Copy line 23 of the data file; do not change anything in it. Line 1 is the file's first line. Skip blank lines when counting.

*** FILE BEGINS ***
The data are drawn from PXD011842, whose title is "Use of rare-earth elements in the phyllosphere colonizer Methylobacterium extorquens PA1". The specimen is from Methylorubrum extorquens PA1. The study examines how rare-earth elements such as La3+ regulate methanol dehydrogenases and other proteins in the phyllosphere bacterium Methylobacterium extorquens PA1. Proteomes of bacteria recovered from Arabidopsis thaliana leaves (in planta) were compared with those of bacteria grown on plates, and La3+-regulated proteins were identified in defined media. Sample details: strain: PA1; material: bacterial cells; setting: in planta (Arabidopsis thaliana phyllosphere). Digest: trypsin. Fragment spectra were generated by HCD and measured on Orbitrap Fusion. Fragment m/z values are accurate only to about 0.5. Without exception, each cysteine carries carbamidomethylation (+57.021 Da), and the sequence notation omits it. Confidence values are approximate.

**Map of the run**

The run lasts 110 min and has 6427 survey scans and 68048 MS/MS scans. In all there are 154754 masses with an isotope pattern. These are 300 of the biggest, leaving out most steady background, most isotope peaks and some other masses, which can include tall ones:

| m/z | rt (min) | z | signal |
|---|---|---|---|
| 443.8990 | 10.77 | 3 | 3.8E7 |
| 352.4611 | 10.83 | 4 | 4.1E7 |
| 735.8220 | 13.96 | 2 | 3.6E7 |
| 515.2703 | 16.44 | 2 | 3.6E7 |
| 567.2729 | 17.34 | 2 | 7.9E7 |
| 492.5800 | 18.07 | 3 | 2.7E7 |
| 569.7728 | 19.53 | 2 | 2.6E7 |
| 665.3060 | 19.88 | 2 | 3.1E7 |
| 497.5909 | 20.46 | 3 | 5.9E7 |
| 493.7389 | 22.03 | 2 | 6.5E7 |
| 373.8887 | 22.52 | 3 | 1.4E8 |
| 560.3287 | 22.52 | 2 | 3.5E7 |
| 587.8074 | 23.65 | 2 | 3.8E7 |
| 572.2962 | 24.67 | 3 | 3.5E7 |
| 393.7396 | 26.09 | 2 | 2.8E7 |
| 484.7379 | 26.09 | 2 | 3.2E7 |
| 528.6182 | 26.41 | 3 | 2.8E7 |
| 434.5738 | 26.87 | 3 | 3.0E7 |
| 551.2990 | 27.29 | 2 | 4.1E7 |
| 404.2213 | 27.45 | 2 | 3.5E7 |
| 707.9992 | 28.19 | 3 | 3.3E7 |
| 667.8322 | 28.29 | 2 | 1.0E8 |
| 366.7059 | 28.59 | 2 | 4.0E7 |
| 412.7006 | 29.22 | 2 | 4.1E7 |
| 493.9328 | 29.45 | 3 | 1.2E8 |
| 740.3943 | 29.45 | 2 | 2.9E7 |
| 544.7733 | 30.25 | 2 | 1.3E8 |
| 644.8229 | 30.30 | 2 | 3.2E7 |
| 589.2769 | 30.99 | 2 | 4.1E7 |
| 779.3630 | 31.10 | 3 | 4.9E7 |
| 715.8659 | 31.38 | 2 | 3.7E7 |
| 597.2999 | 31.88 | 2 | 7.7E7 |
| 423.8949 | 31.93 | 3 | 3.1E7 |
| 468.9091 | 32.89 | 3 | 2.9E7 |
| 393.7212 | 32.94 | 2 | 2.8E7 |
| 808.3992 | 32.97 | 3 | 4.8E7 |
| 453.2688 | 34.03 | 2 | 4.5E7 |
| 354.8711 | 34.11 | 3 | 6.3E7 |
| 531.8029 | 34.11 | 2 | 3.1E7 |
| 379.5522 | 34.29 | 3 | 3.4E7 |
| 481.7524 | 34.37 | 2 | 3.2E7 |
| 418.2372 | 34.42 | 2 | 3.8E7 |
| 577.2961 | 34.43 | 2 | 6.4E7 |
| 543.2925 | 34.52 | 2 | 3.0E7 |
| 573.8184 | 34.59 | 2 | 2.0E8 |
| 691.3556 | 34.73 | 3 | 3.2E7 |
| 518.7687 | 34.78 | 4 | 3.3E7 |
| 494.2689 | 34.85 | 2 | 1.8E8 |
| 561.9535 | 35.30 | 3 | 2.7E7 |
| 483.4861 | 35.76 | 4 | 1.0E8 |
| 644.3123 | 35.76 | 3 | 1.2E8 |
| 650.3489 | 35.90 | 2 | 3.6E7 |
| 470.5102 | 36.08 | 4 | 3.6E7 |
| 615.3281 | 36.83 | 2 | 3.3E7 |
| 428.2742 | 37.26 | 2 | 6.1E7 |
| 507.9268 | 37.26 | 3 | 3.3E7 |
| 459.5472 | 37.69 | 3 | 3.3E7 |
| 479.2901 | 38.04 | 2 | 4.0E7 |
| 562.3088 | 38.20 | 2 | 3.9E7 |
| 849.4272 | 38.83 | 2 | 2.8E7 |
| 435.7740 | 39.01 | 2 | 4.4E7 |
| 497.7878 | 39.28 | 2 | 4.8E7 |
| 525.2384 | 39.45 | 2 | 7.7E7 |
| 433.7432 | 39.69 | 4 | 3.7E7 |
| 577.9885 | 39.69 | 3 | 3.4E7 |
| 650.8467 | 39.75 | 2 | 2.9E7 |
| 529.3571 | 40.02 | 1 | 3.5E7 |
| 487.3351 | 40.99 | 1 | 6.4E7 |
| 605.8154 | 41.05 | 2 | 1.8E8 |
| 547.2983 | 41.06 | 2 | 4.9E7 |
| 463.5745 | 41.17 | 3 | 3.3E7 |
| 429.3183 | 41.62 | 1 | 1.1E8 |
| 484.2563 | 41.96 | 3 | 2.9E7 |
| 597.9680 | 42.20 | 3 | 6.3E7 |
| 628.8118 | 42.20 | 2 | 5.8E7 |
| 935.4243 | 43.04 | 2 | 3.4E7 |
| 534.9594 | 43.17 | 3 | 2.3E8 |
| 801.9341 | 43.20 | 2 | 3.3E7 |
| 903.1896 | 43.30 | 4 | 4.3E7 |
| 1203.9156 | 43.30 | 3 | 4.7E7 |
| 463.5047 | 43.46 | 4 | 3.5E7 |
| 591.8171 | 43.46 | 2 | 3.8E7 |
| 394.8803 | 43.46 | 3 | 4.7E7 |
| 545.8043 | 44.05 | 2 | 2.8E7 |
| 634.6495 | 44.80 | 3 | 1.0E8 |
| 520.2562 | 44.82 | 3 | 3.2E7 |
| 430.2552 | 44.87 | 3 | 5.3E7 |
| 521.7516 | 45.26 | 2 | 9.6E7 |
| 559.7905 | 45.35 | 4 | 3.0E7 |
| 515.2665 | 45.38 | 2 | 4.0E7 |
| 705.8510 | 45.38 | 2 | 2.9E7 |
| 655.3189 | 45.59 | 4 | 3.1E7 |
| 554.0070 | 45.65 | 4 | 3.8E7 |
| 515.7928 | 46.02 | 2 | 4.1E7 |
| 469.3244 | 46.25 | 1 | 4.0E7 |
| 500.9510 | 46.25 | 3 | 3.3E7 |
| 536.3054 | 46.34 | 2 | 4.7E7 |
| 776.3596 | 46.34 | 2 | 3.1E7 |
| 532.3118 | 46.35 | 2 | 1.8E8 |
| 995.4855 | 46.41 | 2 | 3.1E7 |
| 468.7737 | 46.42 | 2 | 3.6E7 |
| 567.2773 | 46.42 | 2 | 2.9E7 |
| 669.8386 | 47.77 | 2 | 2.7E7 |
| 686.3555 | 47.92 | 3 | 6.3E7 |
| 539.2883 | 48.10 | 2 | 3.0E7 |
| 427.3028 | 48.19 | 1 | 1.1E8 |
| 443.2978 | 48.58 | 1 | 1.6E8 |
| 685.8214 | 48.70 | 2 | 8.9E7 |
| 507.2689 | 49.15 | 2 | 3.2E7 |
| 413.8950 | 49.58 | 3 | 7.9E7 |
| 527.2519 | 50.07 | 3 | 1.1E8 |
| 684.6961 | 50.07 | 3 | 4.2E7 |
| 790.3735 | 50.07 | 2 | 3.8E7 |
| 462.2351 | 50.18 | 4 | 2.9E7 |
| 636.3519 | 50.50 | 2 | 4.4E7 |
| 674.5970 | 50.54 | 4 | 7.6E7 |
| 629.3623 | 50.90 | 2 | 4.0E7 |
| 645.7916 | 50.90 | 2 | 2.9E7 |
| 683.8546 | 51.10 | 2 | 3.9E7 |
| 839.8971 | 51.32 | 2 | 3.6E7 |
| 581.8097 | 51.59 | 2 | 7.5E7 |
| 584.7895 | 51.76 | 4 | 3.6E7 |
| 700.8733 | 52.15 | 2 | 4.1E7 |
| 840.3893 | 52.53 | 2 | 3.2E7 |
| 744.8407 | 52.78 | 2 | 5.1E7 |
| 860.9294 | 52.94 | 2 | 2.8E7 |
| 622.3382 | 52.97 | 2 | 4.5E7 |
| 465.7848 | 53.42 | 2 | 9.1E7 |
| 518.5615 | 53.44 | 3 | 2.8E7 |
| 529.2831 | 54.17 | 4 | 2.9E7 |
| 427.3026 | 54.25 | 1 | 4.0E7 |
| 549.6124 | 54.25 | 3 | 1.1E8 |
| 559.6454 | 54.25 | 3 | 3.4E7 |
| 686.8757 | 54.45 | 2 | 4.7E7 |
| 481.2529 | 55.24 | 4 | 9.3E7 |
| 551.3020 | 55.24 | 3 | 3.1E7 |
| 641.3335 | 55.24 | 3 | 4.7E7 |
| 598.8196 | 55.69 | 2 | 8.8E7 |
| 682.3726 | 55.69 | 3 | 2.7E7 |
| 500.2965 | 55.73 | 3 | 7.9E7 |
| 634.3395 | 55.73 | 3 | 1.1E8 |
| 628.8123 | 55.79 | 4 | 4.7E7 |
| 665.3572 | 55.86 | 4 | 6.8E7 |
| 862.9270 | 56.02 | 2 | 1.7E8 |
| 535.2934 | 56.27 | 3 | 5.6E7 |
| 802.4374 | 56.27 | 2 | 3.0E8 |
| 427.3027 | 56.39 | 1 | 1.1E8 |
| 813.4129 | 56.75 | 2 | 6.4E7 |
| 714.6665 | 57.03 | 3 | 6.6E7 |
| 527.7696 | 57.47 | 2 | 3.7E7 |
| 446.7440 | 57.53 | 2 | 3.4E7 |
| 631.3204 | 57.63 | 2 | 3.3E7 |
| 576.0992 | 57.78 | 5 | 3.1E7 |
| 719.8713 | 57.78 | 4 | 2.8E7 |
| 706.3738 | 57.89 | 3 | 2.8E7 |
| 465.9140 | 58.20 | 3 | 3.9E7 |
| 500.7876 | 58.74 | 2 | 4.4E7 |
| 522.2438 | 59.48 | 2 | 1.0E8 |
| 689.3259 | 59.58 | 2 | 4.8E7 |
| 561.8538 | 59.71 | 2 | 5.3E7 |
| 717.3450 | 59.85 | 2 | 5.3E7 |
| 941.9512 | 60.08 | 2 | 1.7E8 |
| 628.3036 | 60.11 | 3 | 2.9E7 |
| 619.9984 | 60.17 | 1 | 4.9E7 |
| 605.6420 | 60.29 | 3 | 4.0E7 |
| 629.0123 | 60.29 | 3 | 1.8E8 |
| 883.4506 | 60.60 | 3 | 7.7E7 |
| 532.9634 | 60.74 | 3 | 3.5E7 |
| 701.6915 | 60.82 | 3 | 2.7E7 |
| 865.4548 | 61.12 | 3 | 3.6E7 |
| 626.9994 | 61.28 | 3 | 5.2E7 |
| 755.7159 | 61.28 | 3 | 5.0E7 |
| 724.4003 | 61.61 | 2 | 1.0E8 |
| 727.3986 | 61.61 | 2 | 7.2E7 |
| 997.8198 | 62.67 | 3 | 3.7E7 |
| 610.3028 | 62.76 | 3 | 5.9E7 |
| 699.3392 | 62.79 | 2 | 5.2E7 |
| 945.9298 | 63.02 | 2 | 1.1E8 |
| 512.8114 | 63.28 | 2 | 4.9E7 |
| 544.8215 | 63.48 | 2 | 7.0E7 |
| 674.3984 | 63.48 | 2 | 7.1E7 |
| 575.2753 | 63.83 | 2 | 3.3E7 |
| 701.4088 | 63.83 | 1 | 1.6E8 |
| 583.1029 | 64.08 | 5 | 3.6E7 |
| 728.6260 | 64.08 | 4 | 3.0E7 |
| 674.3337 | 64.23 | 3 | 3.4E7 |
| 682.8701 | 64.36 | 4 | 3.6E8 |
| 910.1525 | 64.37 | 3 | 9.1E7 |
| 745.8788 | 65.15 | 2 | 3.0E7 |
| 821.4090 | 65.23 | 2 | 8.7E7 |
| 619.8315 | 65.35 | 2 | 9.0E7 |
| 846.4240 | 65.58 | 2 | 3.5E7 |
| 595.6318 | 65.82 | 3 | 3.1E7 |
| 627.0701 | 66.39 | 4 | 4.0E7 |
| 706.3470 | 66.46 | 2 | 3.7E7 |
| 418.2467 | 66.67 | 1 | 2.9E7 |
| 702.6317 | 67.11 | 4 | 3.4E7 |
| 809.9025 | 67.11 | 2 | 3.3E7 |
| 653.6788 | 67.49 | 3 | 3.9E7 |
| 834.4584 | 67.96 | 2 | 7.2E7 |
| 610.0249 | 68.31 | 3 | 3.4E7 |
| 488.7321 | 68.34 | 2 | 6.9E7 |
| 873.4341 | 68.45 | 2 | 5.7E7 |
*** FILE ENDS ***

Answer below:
| 434.5738 | 26.87 | 3 | 3.0E7 |